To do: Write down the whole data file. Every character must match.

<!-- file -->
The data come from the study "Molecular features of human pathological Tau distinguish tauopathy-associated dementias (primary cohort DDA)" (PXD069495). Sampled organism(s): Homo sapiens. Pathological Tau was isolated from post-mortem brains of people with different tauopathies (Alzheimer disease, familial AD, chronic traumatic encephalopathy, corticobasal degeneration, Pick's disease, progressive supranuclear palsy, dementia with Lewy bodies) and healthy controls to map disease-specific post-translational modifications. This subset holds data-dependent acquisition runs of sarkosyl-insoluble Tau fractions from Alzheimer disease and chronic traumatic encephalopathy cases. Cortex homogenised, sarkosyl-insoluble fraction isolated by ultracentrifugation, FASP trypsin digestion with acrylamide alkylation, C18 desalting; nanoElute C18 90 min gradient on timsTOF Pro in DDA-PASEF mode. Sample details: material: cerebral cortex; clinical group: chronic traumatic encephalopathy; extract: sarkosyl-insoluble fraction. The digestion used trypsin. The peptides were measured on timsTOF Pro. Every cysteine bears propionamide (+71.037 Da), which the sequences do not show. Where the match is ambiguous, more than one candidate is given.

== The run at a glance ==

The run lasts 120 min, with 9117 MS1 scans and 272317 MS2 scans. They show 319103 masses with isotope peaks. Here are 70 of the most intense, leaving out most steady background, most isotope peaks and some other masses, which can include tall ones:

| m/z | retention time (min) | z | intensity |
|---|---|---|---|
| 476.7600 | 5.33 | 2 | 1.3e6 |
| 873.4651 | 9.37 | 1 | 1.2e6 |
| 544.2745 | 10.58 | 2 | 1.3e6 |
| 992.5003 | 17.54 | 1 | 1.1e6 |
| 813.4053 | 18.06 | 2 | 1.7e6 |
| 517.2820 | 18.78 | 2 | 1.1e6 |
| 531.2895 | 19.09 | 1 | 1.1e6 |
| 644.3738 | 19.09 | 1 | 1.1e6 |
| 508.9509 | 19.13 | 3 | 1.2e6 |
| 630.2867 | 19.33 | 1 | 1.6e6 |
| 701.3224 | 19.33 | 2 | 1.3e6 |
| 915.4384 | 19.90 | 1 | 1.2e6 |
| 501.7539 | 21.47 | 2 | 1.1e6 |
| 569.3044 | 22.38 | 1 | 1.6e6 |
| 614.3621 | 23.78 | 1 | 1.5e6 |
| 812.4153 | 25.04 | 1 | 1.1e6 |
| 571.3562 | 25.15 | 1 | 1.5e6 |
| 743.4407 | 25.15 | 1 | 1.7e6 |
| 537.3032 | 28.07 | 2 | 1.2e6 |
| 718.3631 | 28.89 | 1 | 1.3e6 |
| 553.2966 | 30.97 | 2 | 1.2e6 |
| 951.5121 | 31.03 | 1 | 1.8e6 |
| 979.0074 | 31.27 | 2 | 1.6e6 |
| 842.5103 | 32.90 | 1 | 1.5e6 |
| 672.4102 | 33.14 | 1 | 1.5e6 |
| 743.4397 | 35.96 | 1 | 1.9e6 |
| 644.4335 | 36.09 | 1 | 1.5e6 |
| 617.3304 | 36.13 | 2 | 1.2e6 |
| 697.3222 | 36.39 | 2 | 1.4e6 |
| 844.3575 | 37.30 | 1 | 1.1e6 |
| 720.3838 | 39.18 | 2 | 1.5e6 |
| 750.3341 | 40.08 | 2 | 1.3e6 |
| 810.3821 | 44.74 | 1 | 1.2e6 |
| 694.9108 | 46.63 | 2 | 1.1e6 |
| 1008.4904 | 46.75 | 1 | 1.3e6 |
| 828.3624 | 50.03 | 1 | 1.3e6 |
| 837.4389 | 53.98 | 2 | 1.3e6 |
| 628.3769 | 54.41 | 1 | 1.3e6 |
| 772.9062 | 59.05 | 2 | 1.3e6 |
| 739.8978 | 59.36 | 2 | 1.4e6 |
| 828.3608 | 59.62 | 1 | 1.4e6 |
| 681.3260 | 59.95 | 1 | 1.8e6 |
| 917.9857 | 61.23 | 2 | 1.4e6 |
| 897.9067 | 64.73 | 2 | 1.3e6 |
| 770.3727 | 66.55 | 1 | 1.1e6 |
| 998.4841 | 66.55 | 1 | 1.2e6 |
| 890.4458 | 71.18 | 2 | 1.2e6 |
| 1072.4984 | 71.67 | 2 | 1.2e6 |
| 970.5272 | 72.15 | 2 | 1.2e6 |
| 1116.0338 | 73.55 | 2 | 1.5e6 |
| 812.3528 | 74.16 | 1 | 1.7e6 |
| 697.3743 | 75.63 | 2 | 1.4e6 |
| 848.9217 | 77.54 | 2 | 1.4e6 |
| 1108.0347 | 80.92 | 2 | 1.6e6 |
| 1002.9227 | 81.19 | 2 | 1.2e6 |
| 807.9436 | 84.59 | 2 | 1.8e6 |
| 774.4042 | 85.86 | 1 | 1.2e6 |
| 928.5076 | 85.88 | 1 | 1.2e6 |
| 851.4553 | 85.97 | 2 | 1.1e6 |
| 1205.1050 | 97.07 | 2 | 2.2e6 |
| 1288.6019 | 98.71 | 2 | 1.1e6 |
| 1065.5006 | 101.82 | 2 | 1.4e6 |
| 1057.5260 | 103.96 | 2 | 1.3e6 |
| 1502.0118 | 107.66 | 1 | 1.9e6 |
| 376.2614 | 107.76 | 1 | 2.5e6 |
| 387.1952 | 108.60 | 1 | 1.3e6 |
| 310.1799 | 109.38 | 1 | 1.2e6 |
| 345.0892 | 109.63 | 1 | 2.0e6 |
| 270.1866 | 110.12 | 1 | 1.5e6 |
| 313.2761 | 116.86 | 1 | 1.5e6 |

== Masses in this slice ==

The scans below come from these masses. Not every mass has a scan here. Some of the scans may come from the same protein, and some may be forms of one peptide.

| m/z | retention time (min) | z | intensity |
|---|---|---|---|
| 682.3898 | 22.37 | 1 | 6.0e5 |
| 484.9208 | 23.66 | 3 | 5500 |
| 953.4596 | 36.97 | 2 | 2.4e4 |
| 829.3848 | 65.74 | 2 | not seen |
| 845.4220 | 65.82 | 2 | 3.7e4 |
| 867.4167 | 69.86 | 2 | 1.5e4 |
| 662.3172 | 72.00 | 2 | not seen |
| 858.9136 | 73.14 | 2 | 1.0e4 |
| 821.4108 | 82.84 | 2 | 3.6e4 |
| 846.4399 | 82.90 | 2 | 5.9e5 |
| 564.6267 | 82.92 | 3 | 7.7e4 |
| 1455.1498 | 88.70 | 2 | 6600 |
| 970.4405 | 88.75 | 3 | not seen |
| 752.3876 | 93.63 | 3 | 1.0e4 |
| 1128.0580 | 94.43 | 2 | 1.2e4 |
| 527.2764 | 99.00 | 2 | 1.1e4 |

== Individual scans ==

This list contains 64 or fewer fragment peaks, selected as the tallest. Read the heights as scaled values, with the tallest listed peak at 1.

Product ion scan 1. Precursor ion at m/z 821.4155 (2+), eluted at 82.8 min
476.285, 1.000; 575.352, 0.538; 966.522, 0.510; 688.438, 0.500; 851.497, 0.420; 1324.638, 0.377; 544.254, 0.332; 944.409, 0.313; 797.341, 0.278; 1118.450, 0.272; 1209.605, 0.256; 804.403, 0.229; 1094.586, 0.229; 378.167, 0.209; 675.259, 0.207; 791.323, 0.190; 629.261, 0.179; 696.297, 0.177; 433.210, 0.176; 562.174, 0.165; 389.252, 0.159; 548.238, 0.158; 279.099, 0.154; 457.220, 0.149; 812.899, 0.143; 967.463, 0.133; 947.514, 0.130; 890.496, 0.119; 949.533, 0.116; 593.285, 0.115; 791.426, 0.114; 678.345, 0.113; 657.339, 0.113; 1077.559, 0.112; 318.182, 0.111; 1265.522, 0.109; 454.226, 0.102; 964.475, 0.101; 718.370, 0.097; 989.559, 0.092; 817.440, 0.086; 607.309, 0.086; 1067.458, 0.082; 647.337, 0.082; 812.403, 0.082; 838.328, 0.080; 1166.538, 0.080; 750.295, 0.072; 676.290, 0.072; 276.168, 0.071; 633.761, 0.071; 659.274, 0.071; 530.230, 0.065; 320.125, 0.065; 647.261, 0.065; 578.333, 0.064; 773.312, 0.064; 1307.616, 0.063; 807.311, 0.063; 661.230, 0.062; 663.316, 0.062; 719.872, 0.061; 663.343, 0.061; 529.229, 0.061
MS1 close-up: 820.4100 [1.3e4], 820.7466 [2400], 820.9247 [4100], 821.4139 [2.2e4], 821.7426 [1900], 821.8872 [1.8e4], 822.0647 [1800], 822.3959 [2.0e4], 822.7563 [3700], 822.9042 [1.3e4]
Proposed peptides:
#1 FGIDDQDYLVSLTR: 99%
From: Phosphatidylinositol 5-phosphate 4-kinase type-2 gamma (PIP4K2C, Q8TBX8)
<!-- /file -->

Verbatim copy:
The data come from the study "Molecular features of human pathological Tau distinguish tauopathy-associated dementias (primary cohort DDA)" (PXD069495). Sampled organism(s): Homo sapiens. Pathological Tau was isolated from post-mortem brains of people with different tauopathies (Alzheimer disease, familial AD, chronic traumatic encephalopathy, corticobasal degeneration, Pick's disease, progressive supranuclear palsy, dementia with Lewy bodies) and healthy controls to map disease-specific post-translational modifications. This subset holds data-dependent acquisition runs of sarkosyl-insoluble Tau fractions from Alzheimer disease and chronic traumatic encephalopathy cases. Cortex homogenised, sarkosyl-insoluble fraction isolated by ultracentrifugation, FASP trypsin digestion with acrylamide alkylation, C18 desalting; nanoElute C18 90 min gradient on timsTOF Pro in DDA-PASEF mode. Sample details: material: cerebral cortex; clinical group: chronic traumatic encephalopathy; extract: sarkosyl-insoluble fraction. The digestion used trypsin. The peptides were measured on timsTOF Pro. Every cysteine bears propionamide (+71.037 Da), which the sequences do not show. Where the match is ambiguous, more than one candidate is given.

== The run at a glance ==

The run lasts 120 min, with 9117 MS1 scans and 272317 MS2 scans. They show 319103 masses with isotope peaks. Here are 70 of the most intense, leaving out most steady background, most isotope peaks and some other masses, which can include tall ones:

| m/z | retention time (min) | z | intensity |
|---|---|---|---|
| 476.7600 | 5.33 | 2 | 1.3e6 |
| 873.4651 | 9.37 | 1 | 1.2e6 |
| 544.2745 | 10.58 | 2 | 1.3e6 |
| 992.5003 | 17.54 | 1 | 1.1e6 |
| 813.4053 | 18.06 | 2 | 1.7e6 |
| 517.2820 | 18.78 | 2 | 1.1e6 |
| 531.2895 | 19.09 | 1 | 1.1e6 |
| 644.3738 | 19.09 | 1 | 1.1e6 |
| 508.9509 | 19.13 | 3 | 1.2e6 |
| 630.2867 | 19.33 | 1 | 1.6e6 |
| 701.3224 | 19.33 | 2 | 1.3e6 |
| 915.4384 | 19.90 | 1 | 1.2e6 |
| 501.7539 | 21.47 | 2 | 1.1e6 |
| 569.3044 | 22.38 | 1 | 1.6e6 |
| 614.3621 | 23.78 | 1 | 1.5e6 |
| 812.4153 | 25.04 | 1 | 1.1e6 |
| 571.3562 | 25.15 | 1 | 1.5e6 |
| 743.4407 | 25.15 | 1 | 1.7e6 |
| 537.3032 | 28.07 | 2 | 1.2e6 |
| 718.3631 | 28.89 | 1 | 1.3e6 |
| 553.2966 | 30.97 | 2 | 1.2e6 |
| 951.5121 | 31.03 | 1 | 1.8e6 |
| 979.0074 | 31.27 | 2 | 1.6e6 |
| 842.5103 | 32.90 | 1 | 1.5e6 |
| 672.4102 | 33.14 | 1 | 1.5e6 |
| 743.4397 | 35.96 | 1 | 1.9e6 |
| 644.4335 | 36.09 | 1 | 1.5e6 |
| 617.3304 | 36.13 | 2 | 1.2e6 |
| 697.3222 | 36.39 | 2 | 1.4e6 |
| 844.3575 | 37.30 | 1 | 1.1e6 |
| 720.3838 | 39.18 | 2 | 1.5e6 |
| 750.3341 | 40.08 | 2 | 1.3e6 |
| 810.3821 | 44.74 | 1 | 1.2e6 |
| 694.9108 | 46.63 | 2 | 1.1e6 |
| 1008.4904 | 46.75 | 1 | 1.3e6 |
| 828.3624 | 50.03 | 1 | 1.3e6 |
| 837.4389 | 53.98 | 2 | 1.3e6 |
| 628.3769 | 54.41 | 1 | 1.3e6 |
| 772.9062 | 59.05 | 2 | 1.3e6 |
| 739.8978 | 59.36 | 2 | 1.4e6 |
| 828.3608 | 59.62 | 1 | 1.4e6 |
| 681.3260 | 59.95 | 1 | 1.8e6 |
| 917.9857 | 61.23 | 2 | 1.4e6 |
| 897.9067 | 64.73 | 2 | 1.3e6 |
| 770.3727 | 66.55 | 1 | 1.1e6 |
| 998.4841 | 66.55 | 1 | 1.2e6 |
| 890.4458 | 71.18 | 2 | 1.2e6 |
| 1072.4984 | 71.67 | 2 | 1.2e6 |
| 970.5272 | 72.15 | 2 | 1.2e6 |
| 1116.0338 | 73.55 | 2 | 1.5e6 |
| 812.3528 | 74.16 | 1 | 1.7e6 |
| 697.3743 | 75.63 | 2 | 1.4e6 |
| 848.9217 | 77.54 | 2 | 1.4e6 |
| 1108.0347 | 80.92 | 2 | 1.6e6 |
| 1002.9227 | 81.19 | 2 | 1.2e6 |
| 807.9436 | 84.59 | 2 | 1.8e6 |
| 774.4042 | 85.86 | 1 | 1.2e6 |
| 928.5076 | 85.88 | 1 | 1.2e6 |
| 851.4553 | 85.97 | 2 | 1.1e6 |
| 1205.1050 | 97.07 | 2 | 2.2e6 |
| 1288.6019 | 98.71 | 2 | 1.1e6 |
| 1065.5006 | 101.82 | 2 | 1.4e6 |
| 1057.5260 | 103.96 | 2 | 1.3e6 |
| 1502.0118 | 107.66 | 1 | 1.9e6 |
| 376.2614 | 107.76 | 1 | 2.5e6 |
| 387.1952 | 108.60 | 1 | 1.3e6 |
| 310.1799 | 109.38 | 1 | 1.2e6 |
| 345.0892 | 109.63 | 1 | 2.0e6 |
| 270.1866 | 110.12 | 1 | 1.5e6 |
| 313.2761 | 116.86 | 1 | 1.5e6 |

== Masses in this slice ==

The scans below come from these masses. Not every mass has a scan here. Some of the scans may come from the same protein, and some may be forms of one peptide.

| m/z | retention time (min) | z | intensity |
|---|---|---|---|
| 682.3898 | 22.37 | 1 | 6.0e5 |
| 484.9208 | 23.66 | 3 | 5500 |
| 953.4596 | 36.97 | 2 | 2.4e4 |
| 829.3848 | 65.74 | 2 | not seen |
| 845.4220 | 65.82 | 2 | 3.7e4 |
| 867.4167 | 69.86 | 2 | 1.5e4 |
| 662.3172 | 72.00 | 2 | not seen |
| 858.9136 | 73.14 | 2 | 1.0e4 |
| 821.4108 | 82.84 | 2 | 3.6e4 |
| 846.4399 | 82.90 | 2 | 5.9e5 |
| 564.6267 | 82.92 | 3 | 7.7e4 |
| 1455.1498 | 88.70 | 2 | 6600 |
| 970.4405 | 88.75 | 3 | not seen |
| 752.3876 | 93.63 | 3 | 1.0e4 |
| 1128.0580 | 94.43 | 2 | 1.2e4 |
| 527.2764 | 99.00 | 2 | 1.1e4 |

== Individual scans ==

This list contains 64 or fewer fragment peaks, selected as the tallest. Read the heights as scaled values, with the tallest listed peak at 1.

Product ion scan 1. Precursor ion at m/z 821.4155 (2+), eluted at 82.8 min
476.285, 1.000; 575.352, 0.538; 966.522, 0.510; 688.438, 0.500; 851.497, 0.420; 1324.638, 0.377; 544.254, 0.332; 944.409, 0.313; 797.341, 0.278; 1118.450, 0.272; 1209.605, 0.256; 804.403, 0.229; 1094.586, 0.229; 378.167, 0.209; 675.259, 0.207; 791.323, 0.190; 629.261, 0.179; 696.297, 0.177; 433.210, 0.176; 562.174, 0.165; 389.252, 0.159; 548.238, 0.158; 279.099, 0.154; 457.220, 0.149; 812.899, 0.143; 967.463, 0.133; 947.514, 0.130; 890.496, 0.119; 949.533, 0.116; 593.285, 0.115; 791.426, 0.114; 678.345, 0.113; 657.339, 0.113; 1077.559, 0.112; 318.182, 0.111; 1265.522, 0.109; 454.226, 0.102; 964.475, 0.101; 718.370, 0.097; 989.559, 0.092; 817.440, 0.086; 607.309, 0.086; 1067.458, 0.082; 647.337, 0.082; 812.403, 0.082; 838.328, 0.080; 1166.538, 0.080; 750.295, 0.072; 676.290, 0.072; 276.168, 0.071; 633.761, 0.071; 659.274, 0.071; 530.230, 0.065; 320.125, 0.065; 647.261, 0.065; 578.333, 0.064; 773.312, 0.064; 1307.616, 0.063; 807.311, 0.063; 661.230, 0.062; 663.316, 0.062; 719.872, 0.061; 663.343, 0.061; 529.229, 0.061
MS1 close-up: 820.4100 [1.3e4], 820.7466 [2400], 820.9247 [4100], 821.4139 [2.2e4], 821.7426 [1900], 821.8872 [1.8e4], 822.0647 [1800], 822.3959 [2.0e4], 822.7563 [3700], 822.9042 [1.3e4]
Proposed peptides:
#1 FGIDDQDYLVSLTR: 99%
From: Phosphatidylinositol 5-phosphate 4-kinase type-2 gamma (PIP4K2C, Q8TBX8)